[1] Existing MHIs are factories which are deemed as MHI but whose operation commenced before the Regulations comes into force.


  1. The Ministry of Manpower (MOM) is inviting members of the public to give feedback on the proposed Workplace Safety and Health (Major Hazard Installations) Regulations.


Ministry of Manpower (Occupational Safety and Health Division)
  1. Major Hazard Installations (MHIs) generally comprise petroleum refining, chemicals processing and manufacturing facilities and facilities where large quantities of toxic and flammable substances are stored or used. These installations handle large volumes of highly hazardous chemicals in a complex operating environment and the consequence of any accident could be catastrophic.

  2. The increasingly complex and integrated nature of MHIs in Singapore calls for a more coordinated and holistic approach in regulating MHIs. During MOM's Committee of Supply (COS) debate in March 2015, the Government announced its intention to introduce a set of MHI Regulations under the Workplace Safety and Health Act (WSH Act) to implement a Safety Case regime and streamline existing Safety, Health and Environment (SHE) regulatory requirements for MHIs.


  1. The Safety Case regime is a regulatory tool used to manage MHIs in countries with established SHE regimes, such as EU member states and Australia. MHIs process, handle and store dangerous substances, which, if at or above a threshold quantity, possess the potential to cause major accidents. Hence, occupiers are required to develop a Safety Case which outlines and integrates all SHE protocols of an MHI, and demonstrate to the authorities that they have managed their risks arising from the processes and dangerous substance inventories, to as low as reasonably practicable (ALARP). This allows MHIs the flexibility to tailor their risk mitigating measures to best suit their needs.

  2. The proposed WSH (MHI) Regulations thus aims to:

    1. Place responsibility on MHIs to demonstrate to the authorities, at regular intervals, that essential measures have been taken to prevent and limit the consequences of major accidents in their facilities; and

    2. Mitigate the consequence of potential domino effects through active sharing of information among MHIs.


  1. The key provisions of the proposed WSH (Major Hazard Installations) Regulations are as follows:

    1. Registration of MHIs
      Under the proposed Regulations, workplaces which carry out specific trade activities and possess dangerous substances at or above a specified threshold quantity will need to be registered as MHIs prior to operations. An MHI certification of registration will be granted upon the submission of the Safety Case to the Commissioner and the acceptance of the Safety Case.

    2. Safety Case submission and review
      The proposed Regulations will place duties on the occupier of MHIs to maintain and submit a Safety Case for assessment once in every five years. Occupiers are also required to review the Safety Case when there are new facts, knowledge or changes which could have significant repercussions with respect to the prevention of major accidents or limitation of consequence of major accidents. This ensures that the Safety Case would be kept relevant and up to date.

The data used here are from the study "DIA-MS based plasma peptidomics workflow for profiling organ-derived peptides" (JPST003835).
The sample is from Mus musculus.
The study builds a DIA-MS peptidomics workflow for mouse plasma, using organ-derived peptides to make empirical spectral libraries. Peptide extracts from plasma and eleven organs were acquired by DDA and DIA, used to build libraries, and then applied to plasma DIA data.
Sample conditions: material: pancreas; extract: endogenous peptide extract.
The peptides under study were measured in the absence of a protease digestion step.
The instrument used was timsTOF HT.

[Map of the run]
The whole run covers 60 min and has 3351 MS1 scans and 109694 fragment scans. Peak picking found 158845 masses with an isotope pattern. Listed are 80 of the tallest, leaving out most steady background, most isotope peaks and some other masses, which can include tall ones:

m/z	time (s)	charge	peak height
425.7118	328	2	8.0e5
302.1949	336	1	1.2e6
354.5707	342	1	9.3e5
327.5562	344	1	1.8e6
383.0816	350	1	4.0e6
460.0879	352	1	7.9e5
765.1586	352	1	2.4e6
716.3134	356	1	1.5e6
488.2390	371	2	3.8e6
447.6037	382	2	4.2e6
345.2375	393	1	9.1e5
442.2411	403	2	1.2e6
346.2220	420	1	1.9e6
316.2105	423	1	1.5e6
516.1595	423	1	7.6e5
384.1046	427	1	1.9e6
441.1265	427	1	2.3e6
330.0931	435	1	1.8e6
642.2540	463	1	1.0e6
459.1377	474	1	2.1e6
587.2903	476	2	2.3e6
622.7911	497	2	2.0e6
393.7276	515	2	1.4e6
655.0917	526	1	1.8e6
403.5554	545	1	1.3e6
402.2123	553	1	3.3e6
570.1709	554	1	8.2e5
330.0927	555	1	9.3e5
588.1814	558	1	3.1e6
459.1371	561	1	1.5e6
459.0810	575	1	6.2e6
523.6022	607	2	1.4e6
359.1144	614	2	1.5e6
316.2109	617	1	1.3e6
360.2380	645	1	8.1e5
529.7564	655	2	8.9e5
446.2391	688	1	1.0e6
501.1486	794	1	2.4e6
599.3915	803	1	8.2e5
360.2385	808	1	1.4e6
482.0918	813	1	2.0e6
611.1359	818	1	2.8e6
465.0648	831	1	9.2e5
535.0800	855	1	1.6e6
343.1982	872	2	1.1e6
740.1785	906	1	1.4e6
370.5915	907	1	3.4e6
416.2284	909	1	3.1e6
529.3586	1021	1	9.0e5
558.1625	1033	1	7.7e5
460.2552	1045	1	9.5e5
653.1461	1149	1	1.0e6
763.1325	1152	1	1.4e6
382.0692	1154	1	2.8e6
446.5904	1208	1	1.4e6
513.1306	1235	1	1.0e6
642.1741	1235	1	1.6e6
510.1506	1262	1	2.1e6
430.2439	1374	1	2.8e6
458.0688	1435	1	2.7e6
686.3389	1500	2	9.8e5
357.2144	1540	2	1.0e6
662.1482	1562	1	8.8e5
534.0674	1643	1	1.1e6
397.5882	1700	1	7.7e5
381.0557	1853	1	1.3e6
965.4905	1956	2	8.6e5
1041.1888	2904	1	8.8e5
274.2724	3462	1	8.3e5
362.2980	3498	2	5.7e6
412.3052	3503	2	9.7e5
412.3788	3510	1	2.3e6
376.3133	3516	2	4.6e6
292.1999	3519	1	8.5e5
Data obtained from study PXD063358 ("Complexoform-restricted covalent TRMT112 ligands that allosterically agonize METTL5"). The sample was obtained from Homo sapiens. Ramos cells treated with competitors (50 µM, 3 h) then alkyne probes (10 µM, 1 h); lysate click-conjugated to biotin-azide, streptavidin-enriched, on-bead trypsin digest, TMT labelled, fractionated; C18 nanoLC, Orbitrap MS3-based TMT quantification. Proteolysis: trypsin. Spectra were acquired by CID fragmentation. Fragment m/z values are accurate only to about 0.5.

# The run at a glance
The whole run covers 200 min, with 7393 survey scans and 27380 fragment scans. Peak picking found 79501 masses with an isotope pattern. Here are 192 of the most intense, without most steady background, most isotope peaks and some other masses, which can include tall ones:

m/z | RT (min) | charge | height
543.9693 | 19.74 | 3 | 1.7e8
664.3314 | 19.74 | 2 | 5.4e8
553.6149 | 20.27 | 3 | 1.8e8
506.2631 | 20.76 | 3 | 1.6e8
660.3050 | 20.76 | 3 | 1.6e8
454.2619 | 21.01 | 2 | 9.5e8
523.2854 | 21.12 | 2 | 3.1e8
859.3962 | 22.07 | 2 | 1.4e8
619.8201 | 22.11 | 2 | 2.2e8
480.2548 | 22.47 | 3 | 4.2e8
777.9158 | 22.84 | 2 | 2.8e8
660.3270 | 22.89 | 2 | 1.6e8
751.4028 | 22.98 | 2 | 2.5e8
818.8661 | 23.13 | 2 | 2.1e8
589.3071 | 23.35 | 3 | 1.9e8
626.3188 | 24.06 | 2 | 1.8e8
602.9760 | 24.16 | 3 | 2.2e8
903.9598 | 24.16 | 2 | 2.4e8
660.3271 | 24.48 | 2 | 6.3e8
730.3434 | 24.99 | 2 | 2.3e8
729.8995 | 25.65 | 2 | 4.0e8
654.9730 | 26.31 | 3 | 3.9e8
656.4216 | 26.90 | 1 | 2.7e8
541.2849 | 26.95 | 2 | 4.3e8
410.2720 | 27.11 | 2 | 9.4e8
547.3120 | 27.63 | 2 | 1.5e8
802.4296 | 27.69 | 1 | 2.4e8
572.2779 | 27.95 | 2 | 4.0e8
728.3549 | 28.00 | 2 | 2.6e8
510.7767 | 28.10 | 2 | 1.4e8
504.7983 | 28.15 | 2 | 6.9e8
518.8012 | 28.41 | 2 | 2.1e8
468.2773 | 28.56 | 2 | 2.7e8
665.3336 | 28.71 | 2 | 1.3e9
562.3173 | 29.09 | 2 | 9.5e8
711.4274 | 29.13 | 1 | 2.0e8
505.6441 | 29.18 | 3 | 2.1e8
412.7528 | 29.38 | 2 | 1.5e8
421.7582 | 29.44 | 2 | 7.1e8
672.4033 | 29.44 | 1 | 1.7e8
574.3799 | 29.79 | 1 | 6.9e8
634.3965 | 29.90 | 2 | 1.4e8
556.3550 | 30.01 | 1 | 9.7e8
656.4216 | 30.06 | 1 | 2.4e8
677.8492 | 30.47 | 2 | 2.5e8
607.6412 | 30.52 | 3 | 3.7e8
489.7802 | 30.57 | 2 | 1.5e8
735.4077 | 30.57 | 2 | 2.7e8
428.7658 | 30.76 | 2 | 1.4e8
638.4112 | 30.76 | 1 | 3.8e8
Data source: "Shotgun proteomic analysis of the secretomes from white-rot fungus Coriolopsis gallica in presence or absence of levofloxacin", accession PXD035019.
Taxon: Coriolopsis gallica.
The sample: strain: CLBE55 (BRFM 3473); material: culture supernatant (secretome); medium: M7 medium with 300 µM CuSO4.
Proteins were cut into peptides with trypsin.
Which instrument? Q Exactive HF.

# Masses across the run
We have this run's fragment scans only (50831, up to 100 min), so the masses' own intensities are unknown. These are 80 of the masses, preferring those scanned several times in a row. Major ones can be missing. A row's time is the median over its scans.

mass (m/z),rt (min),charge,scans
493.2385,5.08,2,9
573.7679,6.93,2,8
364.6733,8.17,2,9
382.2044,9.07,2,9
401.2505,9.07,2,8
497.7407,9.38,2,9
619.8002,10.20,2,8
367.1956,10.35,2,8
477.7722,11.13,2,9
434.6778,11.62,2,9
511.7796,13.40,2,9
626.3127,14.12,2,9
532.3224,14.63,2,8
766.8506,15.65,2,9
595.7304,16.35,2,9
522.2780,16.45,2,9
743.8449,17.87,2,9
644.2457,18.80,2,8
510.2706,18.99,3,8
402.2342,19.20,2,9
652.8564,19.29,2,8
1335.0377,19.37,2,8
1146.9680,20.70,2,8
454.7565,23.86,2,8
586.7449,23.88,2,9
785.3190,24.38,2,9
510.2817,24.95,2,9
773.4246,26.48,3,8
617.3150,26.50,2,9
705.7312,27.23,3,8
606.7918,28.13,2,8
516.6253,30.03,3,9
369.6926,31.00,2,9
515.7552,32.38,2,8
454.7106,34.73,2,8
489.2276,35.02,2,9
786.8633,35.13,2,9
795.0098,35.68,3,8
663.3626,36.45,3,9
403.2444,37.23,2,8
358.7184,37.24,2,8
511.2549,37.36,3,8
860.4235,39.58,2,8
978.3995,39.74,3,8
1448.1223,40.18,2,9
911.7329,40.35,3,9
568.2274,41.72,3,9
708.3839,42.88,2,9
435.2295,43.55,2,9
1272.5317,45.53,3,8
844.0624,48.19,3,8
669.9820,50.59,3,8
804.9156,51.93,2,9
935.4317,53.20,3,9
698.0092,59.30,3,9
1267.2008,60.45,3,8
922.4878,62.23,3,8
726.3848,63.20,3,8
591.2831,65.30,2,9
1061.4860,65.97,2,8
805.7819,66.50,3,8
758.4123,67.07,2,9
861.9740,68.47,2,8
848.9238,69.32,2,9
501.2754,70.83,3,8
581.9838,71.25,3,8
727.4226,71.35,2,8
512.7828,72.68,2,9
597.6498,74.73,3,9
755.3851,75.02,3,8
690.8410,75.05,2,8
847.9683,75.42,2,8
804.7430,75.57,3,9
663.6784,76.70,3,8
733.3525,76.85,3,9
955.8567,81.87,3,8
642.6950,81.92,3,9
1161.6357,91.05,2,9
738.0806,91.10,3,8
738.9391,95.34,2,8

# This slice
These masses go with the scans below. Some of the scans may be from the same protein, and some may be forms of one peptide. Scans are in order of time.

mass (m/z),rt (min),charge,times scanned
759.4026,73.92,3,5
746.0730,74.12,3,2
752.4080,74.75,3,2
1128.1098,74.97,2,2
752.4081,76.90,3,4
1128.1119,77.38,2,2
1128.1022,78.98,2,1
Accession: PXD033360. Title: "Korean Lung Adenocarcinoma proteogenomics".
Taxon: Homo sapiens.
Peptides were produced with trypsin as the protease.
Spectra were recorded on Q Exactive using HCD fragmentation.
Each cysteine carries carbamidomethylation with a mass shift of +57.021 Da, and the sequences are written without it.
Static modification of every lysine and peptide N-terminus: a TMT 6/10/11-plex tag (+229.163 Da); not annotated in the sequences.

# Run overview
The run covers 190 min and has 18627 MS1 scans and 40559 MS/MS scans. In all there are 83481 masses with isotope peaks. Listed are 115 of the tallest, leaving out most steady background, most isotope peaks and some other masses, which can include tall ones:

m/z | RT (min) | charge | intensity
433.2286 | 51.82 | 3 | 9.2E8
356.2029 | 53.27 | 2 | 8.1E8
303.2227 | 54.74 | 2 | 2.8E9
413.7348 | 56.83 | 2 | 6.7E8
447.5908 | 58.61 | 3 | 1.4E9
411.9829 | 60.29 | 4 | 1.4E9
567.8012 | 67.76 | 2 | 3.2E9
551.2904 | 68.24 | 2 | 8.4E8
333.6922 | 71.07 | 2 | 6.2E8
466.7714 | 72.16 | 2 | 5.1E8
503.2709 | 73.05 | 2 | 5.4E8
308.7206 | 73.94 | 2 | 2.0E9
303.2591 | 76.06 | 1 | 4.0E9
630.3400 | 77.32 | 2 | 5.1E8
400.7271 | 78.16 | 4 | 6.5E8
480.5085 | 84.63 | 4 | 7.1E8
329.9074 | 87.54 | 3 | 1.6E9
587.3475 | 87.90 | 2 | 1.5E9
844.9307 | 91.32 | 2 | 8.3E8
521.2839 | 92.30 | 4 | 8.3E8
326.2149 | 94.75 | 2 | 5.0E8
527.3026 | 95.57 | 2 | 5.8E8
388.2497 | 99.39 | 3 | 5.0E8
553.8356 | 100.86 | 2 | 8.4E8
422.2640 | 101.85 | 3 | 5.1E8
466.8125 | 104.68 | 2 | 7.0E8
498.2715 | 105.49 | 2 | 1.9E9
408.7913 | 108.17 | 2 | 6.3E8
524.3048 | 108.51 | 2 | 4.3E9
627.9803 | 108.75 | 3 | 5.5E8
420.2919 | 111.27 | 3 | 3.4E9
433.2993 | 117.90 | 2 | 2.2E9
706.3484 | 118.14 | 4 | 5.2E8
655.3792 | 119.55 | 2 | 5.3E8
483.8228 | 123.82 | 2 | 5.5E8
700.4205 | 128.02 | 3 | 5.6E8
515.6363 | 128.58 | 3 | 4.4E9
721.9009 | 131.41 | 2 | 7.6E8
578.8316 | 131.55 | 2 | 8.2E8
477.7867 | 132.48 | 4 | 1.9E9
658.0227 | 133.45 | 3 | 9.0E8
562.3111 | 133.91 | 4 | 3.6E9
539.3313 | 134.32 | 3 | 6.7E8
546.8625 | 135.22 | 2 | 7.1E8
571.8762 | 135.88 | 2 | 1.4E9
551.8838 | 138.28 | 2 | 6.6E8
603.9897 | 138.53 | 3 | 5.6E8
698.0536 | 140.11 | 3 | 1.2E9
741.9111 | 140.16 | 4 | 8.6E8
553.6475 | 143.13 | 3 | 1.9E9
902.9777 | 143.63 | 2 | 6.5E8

3. Mandatory sharing of information
      To manage potential domino effects in the event of an accident, MHIs will be required under the proposed Regulations to share information pertaining to the nature and extent of risks imposed on other installations within the cluster and to other workplaces within the affected area. This will allow neighbouring sites to take these additional risks into account in their risk management processes and emergency response plans.

    4. Notification and reporting of incidents
      The proposed Regulations will require MHIs to notify and report any process-related incidents which have led to an explosion, fire or release of dangerous substances, even if there were no personnel injured. This serves to alert regulators on potential systemic issues within industries which we can then inform and share lessons learnt with the rest of the industries.

  2. The draft Regulations are attached in Annex A.


  1. The industry consultation exercise will last for four weeks, from 4 January 2016 to 31 January 2016.


  1. We seek your support to ensure that the consultation exercise is productive and focused. We would like to request that respondents follow these guidelines:
    1. a) Identify yourself and the organisation you represent (if any) – This will help us understand the impact of the proposed changes on different stakeholder groups.

    2. Make your comments clear and concise.

    3. Focus your comments on how the provisions and features can be improved or made clearer.

    4. As far as possible, explain your points with illustrations and examples.

  2. Your feedback is important to us. To enable your feedback to reach us more quickly, we strongly encourage you to submit your feedback through this email address:, with the subject heading “Consultation on Proposed WSH (Major Hazard Installations) Regulations”, using the template for submission of feedback at Annex B.

  3. Alternatively, you can also send your comments to us via:

    1. Fax: 6535 6726; or

    2. Post: Ministry of Manpower
      Occupational Safety and Health Division
      1500 Bendemeer Road #03-02
      Singapore 339946.
      Attn: Ms Charlene Liew


  1. We regret that we will not be able to individually acknowledge or address every comment we receive. However, we will consolidate and publish a summary of the key comments received, together with our responses, on the REACH website following the close of the consultation exercise. The summary will not disclose the identity of person(s) providing the feedback, to maintain confidentiality of the feedback received.


  1. For your convenience, the relevant documents relating to this public consultation exercise can be downloaded for further reference.